The Cons of War & Trade, Colltalers
A debate worth having these days is whether geopolitical hegemony is still determined by a country’s arsenal, or its ability to dominate global trade. As battle lines are no longer defined by traditional 20th century ideologies, a new, more accurate yardstick may be needed.
In this context, the U.S. is becoming ever more identified with the power of its weaponry industry, high firepower and outrageous profits, from a state of permanent worldwide war. And China is retaking a spot that it may have held in antiquity: the world’s de facto largest economy.
Our contemporary history gets a fresh appreciation under this new dichotomy. The threat of conflicts for global dominance may not be triggered by traditional Left-Right ideological sides, but by local, trade and territorial disputes, with equal risk for out-of-control escalation.
The impact of such a tectonic shift in world relations has yet to be determined, of course. But we always seem to be on the verge of a military strike by the U.S., even if solely to prove a political point. And China, when it finally re-calibrates its commercial balance, may realistically bring the world to its knees, just because it may find important to flex its industrial might. Both possibilities, albeit scary, are perfectly plausible.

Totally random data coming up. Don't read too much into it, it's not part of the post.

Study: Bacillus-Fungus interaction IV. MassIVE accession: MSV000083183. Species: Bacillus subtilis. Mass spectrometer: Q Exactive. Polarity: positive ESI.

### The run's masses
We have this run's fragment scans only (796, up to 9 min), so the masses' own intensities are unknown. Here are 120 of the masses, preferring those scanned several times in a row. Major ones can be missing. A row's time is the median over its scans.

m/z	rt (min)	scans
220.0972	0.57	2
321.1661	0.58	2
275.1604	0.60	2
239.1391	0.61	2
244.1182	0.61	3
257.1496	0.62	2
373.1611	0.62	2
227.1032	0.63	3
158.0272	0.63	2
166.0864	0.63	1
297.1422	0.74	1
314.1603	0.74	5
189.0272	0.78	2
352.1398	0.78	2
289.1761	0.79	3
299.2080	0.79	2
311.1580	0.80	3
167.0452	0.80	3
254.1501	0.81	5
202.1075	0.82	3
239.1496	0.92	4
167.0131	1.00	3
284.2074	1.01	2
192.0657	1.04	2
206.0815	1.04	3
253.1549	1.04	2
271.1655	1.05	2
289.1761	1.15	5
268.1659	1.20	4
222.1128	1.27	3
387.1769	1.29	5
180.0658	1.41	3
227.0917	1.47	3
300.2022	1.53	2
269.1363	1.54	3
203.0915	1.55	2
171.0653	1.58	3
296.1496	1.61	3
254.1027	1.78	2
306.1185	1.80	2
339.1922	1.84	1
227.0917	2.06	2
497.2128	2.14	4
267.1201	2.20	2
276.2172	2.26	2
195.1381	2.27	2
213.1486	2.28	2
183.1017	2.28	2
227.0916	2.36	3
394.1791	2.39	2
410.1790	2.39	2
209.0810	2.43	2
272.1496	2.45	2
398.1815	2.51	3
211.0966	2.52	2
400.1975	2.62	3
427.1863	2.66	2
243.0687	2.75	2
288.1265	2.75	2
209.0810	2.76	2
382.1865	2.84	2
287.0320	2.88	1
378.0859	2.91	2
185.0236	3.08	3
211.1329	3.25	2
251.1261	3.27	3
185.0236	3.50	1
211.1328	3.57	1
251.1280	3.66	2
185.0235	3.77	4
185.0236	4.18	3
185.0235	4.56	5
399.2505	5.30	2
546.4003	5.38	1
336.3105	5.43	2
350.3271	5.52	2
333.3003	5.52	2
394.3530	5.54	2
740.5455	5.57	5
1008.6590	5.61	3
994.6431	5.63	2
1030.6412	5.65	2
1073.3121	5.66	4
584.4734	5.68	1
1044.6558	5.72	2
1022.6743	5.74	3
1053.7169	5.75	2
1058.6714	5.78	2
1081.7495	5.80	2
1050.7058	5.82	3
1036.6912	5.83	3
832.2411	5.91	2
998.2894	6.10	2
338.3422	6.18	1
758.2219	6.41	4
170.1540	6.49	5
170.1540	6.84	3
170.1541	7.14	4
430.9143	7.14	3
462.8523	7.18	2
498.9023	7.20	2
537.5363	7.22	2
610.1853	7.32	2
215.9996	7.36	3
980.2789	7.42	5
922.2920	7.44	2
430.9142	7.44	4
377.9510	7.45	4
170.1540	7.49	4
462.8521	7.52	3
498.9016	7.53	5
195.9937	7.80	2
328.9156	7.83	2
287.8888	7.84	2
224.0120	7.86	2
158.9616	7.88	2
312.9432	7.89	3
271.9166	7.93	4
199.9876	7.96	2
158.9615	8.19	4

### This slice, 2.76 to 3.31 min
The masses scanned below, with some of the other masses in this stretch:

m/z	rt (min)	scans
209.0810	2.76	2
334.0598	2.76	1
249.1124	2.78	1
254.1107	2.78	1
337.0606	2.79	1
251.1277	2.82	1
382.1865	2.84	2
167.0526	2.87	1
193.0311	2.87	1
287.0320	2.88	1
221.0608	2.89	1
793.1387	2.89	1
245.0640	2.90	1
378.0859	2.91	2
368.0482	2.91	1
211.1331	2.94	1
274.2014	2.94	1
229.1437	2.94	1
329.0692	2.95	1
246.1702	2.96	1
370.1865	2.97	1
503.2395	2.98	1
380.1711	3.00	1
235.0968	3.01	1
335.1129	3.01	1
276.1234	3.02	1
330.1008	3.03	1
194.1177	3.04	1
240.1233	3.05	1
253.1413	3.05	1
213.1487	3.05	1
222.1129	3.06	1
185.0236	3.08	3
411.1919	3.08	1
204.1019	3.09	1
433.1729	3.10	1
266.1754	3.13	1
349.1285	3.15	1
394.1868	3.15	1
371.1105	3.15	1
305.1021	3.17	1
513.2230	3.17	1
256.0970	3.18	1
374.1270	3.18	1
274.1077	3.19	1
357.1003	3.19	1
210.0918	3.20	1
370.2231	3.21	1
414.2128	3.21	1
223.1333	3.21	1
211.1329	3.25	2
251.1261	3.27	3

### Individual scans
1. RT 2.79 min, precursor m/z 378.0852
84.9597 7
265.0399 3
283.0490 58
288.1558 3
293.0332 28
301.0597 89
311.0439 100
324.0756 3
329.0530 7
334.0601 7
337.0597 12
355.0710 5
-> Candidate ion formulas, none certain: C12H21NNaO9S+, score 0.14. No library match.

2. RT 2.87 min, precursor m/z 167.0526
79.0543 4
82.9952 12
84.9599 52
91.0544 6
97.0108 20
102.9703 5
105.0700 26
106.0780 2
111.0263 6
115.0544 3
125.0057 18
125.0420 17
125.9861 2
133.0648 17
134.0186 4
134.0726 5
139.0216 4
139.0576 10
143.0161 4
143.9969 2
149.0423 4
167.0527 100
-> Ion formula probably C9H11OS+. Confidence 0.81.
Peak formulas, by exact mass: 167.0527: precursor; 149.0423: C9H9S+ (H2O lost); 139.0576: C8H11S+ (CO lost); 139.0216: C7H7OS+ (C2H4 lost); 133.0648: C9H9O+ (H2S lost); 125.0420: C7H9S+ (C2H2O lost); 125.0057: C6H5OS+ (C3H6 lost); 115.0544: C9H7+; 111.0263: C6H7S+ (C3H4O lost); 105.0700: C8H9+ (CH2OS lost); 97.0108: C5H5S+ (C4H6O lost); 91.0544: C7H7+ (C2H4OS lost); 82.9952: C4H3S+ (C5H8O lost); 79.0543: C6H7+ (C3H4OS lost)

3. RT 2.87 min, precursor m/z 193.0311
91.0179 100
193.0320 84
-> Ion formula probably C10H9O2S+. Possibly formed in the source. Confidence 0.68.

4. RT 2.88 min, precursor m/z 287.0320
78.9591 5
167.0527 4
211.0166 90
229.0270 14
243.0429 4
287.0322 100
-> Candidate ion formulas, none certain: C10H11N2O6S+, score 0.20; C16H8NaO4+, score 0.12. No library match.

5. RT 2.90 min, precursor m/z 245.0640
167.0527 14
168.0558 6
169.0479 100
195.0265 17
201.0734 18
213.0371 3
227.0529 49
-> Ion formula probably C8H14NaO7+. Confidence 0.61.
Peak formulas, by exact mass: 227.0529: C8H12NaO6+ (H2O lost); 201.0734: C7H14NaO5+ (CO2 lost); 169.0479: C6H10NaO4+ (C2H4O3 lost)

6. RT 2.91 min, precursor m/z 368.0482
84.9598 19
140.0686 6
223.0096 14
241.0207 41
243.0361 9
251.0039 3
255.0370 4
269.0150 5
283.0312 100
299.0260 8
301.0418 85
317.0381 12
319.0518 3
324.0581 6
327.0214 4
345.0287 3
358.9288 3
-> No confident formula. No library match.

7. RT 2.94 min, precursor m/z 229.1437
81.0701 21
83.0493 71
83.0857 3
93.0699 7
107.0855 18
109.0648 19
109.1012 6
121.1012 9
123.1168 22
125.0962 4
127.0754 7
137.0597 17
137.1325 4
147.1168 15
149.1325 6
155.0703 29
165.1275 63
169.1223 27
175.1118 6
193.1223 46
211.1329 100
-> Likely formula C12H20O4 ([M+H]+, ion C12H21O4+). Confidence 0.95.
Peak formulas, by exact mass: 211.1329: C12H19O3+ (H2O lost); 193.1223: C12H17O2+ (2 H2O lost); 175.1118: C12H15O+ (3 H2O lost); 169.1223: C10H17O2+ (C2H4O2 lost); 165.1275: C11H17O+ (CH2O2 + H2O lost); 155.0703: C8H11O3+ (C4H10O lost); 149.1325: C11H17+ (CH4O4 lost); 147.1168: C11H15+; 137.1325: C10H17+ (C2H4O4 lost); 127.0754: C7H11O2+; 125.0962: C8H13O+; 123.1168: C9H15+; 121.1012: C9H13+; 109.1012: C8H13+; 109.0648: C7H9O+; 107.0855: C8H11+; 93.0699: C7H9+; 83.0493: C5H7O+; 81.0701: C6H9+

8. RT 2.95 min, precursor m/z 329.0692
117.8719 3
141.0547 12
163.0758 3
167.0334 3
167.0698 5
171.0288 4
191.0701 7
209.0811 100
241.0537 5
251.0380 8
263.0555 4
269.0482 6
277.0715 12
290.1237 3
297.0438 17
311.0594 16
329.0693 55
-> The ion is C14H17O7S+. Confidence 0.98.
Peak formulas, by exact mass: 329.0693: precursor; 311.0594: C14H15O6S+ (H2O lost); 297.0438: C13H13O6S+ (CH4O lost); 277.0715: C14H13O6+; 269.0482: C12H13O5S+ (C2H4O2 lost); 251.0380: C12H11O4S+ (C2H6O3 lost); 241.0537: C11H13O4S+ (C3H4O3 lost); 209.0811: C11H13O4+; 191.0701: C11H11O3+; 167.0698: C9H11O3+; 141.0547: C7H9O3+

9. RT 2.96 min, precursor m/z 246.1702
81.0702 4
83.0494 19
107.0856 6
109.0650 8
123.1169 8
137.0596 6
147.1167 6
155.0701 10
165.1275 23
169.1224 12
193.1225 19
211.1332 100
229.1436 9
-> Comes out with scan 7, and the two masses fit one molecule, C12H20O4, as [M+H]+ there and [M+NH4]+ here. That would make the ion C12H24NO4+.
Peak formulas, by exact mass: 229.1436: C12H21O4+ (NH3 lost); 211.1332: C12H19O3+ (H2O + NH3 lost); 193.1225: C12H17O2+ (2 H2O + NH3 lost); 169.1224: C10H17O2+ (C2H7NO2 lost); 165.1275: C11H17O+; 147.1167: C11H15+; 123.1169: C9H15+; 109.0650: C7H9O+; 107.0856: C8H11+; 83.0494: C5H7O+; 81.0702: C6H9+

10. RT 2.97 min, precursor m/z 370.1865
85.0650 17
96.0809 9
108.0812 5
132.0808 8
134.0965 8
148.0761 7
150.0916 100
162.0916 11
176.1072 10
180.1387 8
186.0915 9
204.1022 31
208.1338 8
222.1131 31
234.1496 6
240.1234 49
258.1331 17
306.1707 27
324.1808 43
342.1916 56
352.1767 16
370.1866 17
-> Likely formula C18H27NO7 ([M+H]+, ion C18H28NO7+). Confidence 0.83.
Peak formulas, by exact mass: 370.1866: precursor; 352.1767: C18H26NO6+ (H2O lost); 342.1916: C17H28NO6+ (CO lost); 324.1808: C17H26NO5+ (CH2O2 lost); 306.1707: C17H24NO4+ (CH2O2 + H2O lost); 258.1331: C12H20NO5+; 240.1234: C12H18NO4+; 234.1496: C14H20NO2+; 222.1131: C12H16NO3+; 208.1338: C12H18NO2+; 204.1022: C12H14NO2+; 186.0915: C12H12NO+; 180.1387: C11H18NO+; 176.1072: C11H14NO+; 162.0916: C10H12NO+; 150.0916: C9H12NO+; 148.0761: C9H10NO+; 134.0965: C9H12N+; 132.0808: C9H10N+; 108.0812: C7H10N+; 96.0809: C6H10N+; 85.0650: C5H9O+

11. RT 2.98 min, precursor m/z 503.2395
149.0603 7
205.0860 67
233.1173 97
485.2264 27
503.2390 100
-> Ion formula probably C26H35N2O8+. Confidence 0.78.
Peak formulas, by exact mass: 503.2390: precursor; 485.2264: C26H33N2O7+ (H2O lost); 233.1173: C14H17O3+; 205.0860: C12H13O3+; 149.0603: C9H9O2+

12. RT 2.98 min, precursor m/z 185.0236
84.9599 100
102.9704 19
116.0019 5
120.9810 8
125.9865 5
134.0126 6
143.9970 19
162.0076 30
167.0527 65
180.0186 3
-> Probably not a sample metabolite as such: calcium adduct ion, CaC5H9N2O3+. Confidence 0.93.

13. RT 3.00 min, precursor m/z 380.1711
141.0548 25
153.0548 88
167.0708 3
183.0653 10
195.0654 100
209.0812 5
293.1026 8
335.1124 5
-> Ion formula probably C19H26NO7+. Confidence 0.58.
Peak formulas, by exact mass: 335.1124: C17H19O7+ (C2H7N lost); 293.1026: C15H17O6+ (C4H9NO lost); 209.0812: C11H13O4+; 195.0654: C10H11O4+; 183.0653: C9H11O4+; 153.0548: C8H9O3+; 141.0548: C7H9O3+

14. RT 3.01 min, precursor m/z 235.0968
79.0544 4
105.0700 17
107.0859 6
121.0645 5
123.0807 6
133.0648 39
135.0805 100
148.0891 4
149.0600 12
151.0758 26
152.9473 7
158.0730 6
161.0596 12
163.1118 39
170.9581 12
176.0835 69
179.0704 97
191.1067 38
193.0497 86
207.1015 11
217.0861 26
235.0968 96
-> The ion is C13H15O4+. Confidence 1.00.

That old values, dating back from the republican French Revolution, no longer fit the dizzying complexity of geopolitical and economic relations that marks the world today, packs no great surprise. But the consequences of going back to a new Colonialism, where countries are invaded so to grant their invaders’ territorial advantage, or to a widespread Discovery Era-style trade wars, are downright unpredictable.
It’s instructive to take just such possibilities for a quick spin, in the light of some news that may have gotten lost in last week’s shuffle.
First it’s the absolutely sobering news that the Iraqi city of Mosul was retaken from Daesh’s control by Iraqi and U.S. forces, which gave no one reason for jubilation. The human cost, the civilian death toll, cruelty of combatants, and the carnage left behind are beyond staggering.
Similarly to what happened a few months ago in Aleppo, when the guns were finally silenced, everybody and everything was lost, including reason and morals. As it signals the way wars may be fought, what happened in Mosul confirms two major certainties about today’s geopolitics: there will be more just like it; and weaponmaker stocks are bound to break records, making their investors very rich indeed.
These are powerful arguments for defense contractors and warmongers to be bullish about what everybody else with a conscience is sick about it: the business of endless war is now an acceptable national economic model. Thus, there’s no end in sight for the Afghan war.
To contrast all that, China reporting last week that its GDP grew 6.9% in the second quarter of this year, gives many some solace, as it’s certainly better news than anything else coming from Asia these days. No small feat to feed and employ the world’s Continue reading